Both the impacts of climate change on the marine world and the effects of invasive species will be featured on a programme of 18 theme sessions at the 2017 Annual Science Conference (ASC), as ICES and PICES continue their cooperation on key subjects affecting the global marine environment.
Theme Session A, 'Projected impacts of climate change on marine ecosystems, wild captured and cultured fisheries, and fishery dependent communities' will explore the effects of climate change on marine fish and shellfish, their foodwebs, and the human communities that depend on these resources. Talks will cover climate impacts at individual level – such as how warming or ocean acidification might affect the metabolism or growth of a species – projected shifts in distributions of fish, and threats to fisheries and aquaculture. Discussion will also stretch beyond physical and biological changes to socio-economic and policy impacts.
Linked to this session is an Open Session: 'Physical, economic and societal impacts of climate change: testing common scenarios of future impact', which will take place on the Tuesday. This forum has been organized by the ICES-PICES Strategic Initiative on Climate Change Impacts on Marine Ecosystems (SICCME), in which researchers from various Pacific and Atlantic ocean regions in the northern hemisphere have joined forces. Part of this open session will involve investigating the application of future scenarios – including representative fishing pathways (RFPS), which define what types of management decisions might be taken in the future so that costs and trade-offs of the decisions can be estimated.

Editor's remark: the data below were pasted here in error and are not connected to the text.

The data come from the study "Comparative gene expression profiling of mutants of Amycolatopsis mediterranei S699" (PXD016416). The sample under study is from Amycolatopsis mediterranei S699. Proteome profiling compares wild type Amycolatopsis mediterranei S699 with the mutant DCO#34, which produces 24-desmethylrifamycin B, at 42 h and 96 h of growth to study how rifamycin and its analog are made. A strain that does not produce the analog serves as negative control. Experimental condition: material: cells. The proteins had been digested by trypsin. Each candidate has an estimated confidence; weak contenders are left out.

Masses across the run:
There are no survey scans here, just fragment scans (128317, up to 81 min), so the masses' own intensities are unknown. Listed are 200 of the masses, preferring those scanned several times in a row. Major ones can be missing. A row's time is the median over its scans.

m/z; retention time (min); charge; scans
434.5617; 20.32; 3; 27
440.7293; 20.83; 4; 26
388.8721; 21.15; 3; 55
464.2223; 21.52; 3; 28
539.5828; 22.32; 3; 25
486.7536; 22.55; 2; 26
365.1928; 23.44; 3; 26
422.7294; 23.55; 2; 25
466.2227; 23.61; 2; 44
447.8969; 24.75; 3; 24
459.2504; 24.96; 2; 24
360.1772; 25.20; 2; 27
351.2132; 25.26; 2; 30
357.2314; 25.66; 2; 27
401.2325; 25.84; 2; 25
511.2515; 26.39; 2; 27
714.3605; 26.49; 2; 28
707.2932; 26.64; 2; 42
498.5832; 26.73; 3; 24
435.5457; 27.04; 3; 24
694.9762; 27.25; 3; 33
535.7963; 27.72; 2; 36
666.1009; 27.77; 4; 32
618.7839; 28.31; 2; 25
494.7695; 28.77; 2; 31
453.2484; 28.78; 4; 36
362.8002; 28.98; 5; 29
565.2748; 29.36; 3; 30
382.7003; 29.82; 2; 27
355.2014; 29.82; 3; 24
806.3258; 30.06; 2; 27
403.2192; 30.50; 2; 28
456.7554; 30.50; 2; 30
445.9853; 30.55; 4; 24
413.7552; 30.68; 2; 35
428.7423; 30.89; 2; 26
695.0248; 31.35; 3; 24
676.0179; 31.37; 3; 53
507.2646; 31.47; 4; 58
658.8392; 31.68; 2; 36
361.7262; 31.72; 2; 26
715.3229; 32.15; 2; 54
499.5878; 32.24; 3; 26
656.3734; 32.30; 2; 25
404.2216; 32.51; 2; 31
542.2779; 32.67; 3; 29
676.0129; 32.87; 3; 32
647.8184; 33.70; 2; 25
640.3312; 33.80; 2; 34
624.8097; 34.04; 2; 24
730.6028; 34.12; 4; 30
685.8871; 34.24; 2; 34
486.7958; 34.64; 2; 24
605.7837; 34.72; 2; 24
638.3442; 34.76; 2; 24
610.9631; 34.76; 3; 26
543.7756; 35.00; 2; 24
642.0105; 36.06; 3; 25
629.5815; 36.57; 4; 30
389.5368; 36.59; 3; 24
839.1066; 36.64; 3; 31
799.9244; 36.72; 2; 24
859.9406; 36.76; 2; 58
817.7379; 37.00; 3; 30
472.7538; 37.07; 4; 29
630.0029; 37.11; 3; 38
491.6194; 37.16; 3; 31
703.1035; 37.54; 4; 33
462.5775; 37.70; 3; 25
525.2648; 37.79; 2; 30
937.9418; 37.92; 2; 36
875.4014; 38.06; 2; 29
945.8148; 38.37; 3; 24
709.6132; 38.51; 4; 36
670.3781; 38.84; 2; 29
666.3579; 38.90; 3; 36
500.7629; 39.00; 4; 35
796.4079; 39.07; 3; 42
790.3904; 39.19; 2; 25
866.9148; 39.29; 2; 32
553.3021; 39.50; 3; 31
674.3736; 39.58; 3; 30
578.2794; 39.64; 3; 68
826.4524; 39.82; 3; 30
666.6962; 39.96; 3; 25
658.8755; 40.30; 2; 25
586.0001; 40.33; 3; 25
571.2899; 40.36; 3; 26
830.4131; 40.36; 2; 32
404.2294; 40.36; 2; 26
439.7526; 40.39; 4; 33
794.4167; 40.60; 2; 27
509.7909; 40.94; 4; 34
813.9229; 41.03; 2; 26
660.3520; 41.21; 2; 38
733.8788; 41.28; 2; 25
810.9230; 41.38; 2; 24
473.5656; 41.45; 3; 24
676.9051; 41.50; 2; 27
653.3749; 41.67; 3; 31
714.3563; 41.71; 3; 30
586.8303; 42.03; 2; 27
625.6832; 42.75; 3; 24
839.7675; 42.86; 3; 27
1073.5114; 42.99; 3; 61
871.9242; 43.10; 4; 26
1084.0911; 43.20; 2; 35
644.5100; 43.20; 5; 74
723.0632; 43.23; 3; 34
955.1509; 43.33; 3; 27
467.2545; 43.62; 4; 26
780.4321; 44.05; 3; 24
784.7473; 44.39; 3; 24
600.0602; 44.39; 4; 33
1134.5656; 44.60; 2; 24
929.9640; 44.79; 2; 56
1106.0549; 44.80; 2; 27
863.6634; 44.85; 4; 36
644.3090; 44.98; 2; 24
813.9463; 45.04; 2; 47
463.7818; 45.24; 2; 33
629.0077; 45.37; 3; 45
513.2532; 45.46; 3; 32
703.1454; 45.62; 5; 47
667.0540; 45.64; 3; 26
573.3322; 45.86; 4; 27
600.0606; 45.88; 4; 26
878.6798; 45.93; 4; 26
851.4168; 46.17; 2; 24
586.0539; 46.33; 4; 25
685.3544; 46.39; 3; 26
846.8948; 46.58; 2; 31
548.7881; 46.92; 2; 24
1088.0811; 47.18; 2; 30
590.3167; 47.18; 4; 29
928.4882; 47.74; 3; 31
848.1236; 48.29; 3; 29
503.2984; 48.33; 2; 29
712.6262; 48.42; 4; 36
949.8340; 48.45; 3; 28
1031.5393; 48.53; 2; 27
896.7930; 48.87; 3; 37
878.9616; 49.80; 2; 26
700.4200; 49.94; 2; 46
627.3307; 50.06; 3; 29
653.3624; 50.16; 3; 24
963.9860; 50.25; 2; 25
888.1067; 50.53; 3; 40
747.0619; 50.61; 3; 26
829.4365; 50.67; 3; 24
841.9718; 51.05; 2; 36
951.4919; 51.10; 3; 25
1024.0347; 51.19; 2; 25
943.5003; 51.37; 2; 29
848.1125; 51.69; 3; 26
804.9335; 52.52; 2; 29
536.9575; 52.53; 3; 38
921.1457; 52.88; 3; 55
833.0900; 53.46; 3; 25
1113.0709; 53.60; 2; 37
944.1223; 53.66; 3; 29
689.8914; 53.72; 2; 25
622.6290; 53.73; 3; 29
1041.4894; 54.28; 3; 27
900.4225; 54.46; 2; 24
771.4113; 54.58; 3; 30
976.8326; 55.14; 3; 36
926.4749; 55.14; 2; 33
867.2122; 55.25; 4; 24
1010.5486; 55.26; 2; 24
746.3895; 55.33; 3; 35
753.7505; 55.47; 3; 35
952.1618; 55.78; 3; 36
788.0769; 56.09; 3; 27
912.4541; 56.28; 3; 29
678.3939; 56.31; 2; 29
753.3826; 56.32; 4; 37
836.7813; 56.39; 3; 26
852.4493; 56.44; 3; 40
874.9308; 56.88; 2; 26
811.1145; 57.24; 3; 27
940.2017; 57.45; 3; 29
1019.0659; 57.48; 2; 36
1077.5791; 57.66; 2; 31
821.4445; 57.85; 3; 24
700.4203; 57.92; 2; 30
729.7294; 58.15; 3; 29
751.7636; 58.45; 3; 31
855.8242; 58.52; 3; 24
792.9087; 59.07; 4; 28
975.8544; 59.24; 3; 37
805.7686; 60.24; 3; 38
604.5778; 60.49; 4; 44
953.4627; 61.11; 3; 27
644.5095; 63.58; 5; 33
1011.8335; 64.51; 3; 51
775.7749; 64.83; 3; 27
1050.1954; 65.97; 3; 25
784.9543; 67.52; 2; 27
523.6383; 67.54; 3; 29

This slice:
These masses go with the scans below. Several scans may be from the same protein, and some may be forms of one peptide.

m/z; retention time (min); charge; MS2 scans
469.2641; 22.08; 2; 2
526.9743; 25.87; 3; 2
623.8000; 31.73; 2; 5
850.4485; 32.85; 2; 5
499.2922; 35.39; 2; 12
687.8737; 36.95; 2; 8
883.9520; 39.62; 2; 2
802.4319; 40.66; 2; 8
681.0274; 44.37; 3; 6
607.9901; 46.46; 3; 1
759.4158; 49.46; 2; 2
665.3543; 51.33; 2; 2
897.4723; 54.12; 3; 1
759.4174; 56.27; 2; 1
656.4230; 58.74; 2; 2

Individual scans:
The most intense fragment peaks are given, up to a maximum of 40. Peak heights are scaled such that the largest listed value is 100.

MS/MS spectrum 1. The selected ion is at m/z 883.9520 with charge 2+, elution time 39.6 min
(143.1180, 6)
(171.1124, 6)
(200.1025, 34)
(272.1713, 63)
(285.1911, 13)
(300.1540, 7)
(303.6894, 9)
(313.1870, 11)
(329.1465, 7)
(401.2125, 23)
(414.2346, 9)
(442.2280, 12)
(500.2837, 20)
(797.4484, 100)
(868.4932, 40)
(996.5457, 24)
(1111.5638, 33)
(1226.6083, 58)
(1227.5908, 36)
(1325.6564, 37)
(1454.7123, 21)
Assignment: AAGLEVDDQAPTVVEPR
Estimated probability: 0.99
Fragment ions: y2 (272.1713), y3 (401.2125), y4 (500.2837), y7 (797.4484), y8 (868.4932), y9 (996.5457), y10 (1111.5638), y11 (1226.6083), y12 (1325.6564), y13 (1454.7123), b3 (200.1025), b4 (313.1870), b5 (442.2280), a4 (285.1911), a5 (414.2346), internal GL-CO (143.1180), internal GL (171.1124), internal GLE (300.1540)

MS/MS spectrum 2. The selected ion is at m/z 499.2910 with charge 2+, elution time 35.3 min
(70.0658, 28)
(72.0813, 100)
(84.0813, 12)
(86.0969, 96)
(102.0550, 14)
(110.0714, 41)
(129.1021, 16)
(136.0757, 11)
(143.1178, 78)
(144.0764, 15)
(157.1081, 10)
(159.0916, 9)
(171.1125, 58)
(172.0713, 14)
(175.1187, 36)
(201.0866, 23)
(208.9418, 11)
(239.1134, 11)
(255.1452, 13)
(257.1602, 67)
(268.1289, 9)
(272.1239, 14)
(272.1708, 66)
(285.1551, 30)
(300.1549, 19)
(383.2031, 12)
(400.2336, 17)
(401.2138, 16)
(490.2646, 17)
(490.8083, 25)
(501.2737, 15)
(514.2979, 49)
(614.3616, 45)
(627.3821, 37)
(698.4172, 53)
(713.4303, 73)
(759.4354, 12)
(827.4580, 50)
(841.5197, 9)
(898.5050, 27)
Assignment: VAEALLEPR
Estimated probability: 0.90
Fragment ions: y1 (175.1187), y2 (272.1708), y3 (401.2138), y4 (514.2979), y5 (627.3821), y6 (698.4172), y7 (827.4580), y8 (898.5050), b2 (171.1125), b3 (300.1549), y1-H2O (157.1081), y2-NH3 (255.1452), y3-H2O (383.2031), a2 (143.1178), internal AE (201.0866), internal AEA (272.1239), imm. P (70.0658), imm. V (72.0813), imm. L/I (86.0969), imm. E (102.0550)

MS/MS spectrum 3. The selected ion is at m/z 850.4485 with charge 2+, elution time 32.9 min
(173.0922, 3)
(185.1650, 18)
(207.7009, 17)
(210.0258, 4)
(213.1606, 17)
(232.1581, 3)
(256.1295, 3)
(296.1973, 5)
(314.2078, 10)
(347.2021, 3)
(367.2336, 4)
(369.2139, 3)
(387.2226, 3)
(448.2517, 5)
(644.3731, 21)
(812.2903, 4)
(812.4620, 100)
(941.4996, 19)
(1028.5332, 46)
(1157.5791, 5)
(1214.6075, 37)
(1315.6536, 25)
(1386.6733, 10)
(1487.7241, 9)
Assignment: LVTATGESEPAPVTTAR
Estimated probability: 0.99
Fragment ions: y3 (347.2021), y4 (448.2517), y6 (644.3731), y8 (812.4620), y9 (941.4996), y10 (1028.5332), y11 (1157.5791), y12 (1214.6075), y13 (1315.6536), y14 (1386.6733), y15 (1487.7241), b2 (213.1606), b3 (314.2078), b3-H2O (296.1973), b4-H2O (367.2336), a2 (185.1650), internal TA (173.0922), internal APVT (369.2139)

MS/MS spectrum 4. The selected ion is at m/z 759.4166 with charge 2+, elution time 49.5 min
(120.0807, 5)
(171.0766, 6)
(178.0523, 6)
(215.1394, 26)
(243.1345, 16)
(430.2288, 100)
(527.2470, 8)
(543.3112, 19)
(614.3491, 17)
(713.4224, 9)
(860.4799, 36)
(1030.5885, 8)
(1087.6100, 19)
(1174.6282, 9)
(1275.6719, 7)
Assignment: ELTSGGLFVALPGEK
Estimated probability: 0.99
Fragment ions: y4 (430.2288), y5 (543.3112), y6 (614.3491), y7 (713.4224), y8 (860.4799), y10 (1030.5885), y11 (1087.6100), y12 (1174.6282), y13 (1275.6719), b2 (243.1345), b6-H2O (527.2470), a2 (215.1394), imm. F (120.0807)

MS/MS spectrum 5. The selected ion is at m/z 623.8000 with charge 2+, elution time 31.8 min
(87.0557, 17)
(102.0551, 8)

"Integrating RFPs into climate projection modelling is a natural extension of the Ecosystem-based Approach to Fisheries Management because they recognize the importance of the interaction between fisheries and climate change on living marine resources. The ICES-PICES SICCME provides a forum to discuss, debate, and define these RFPs," explained Myron Peck, co-convener of Session A and SICCME co-chair.
Theme Session B, 'Bioinvasion trajectories and impacts in contrasting marine environments', will focus on key fundamental science and management aspects of marine bioinvasions. It will achieve this through looking at evidence on patterns and dynamics of non-native species introductions and the ways they are introduced, new information on consequences of their introduction, new methods for species detection and risk assessment, and prevention and control measures. Knowledge gaps that can become research, monitoring, or risk assessment topics for ICES and PICES as well as for the session's third sponsoring partner, the Mediterranean Science Commission (CIESM), will be identified. Output will also help inform domestic activities within Europe and North America.
Co-convener Henn Ojaveer explained the need of working across organizations and areas.
"The phenomenon is truly global, with maritime transport as the main introduction pathway. This requires harmonization of research methods and information exchange to inform management decisions. Therefore, joint efforts between these three major organizations are necessary for coping with the current pattern of intensification of introduction pressure/risk due to human activities."
"Similarities and even the differences between trajectories and impacts across these broad studies can also provide vital management information, particularly when developing global initiatives," added co-chair Cynthia McKenzie.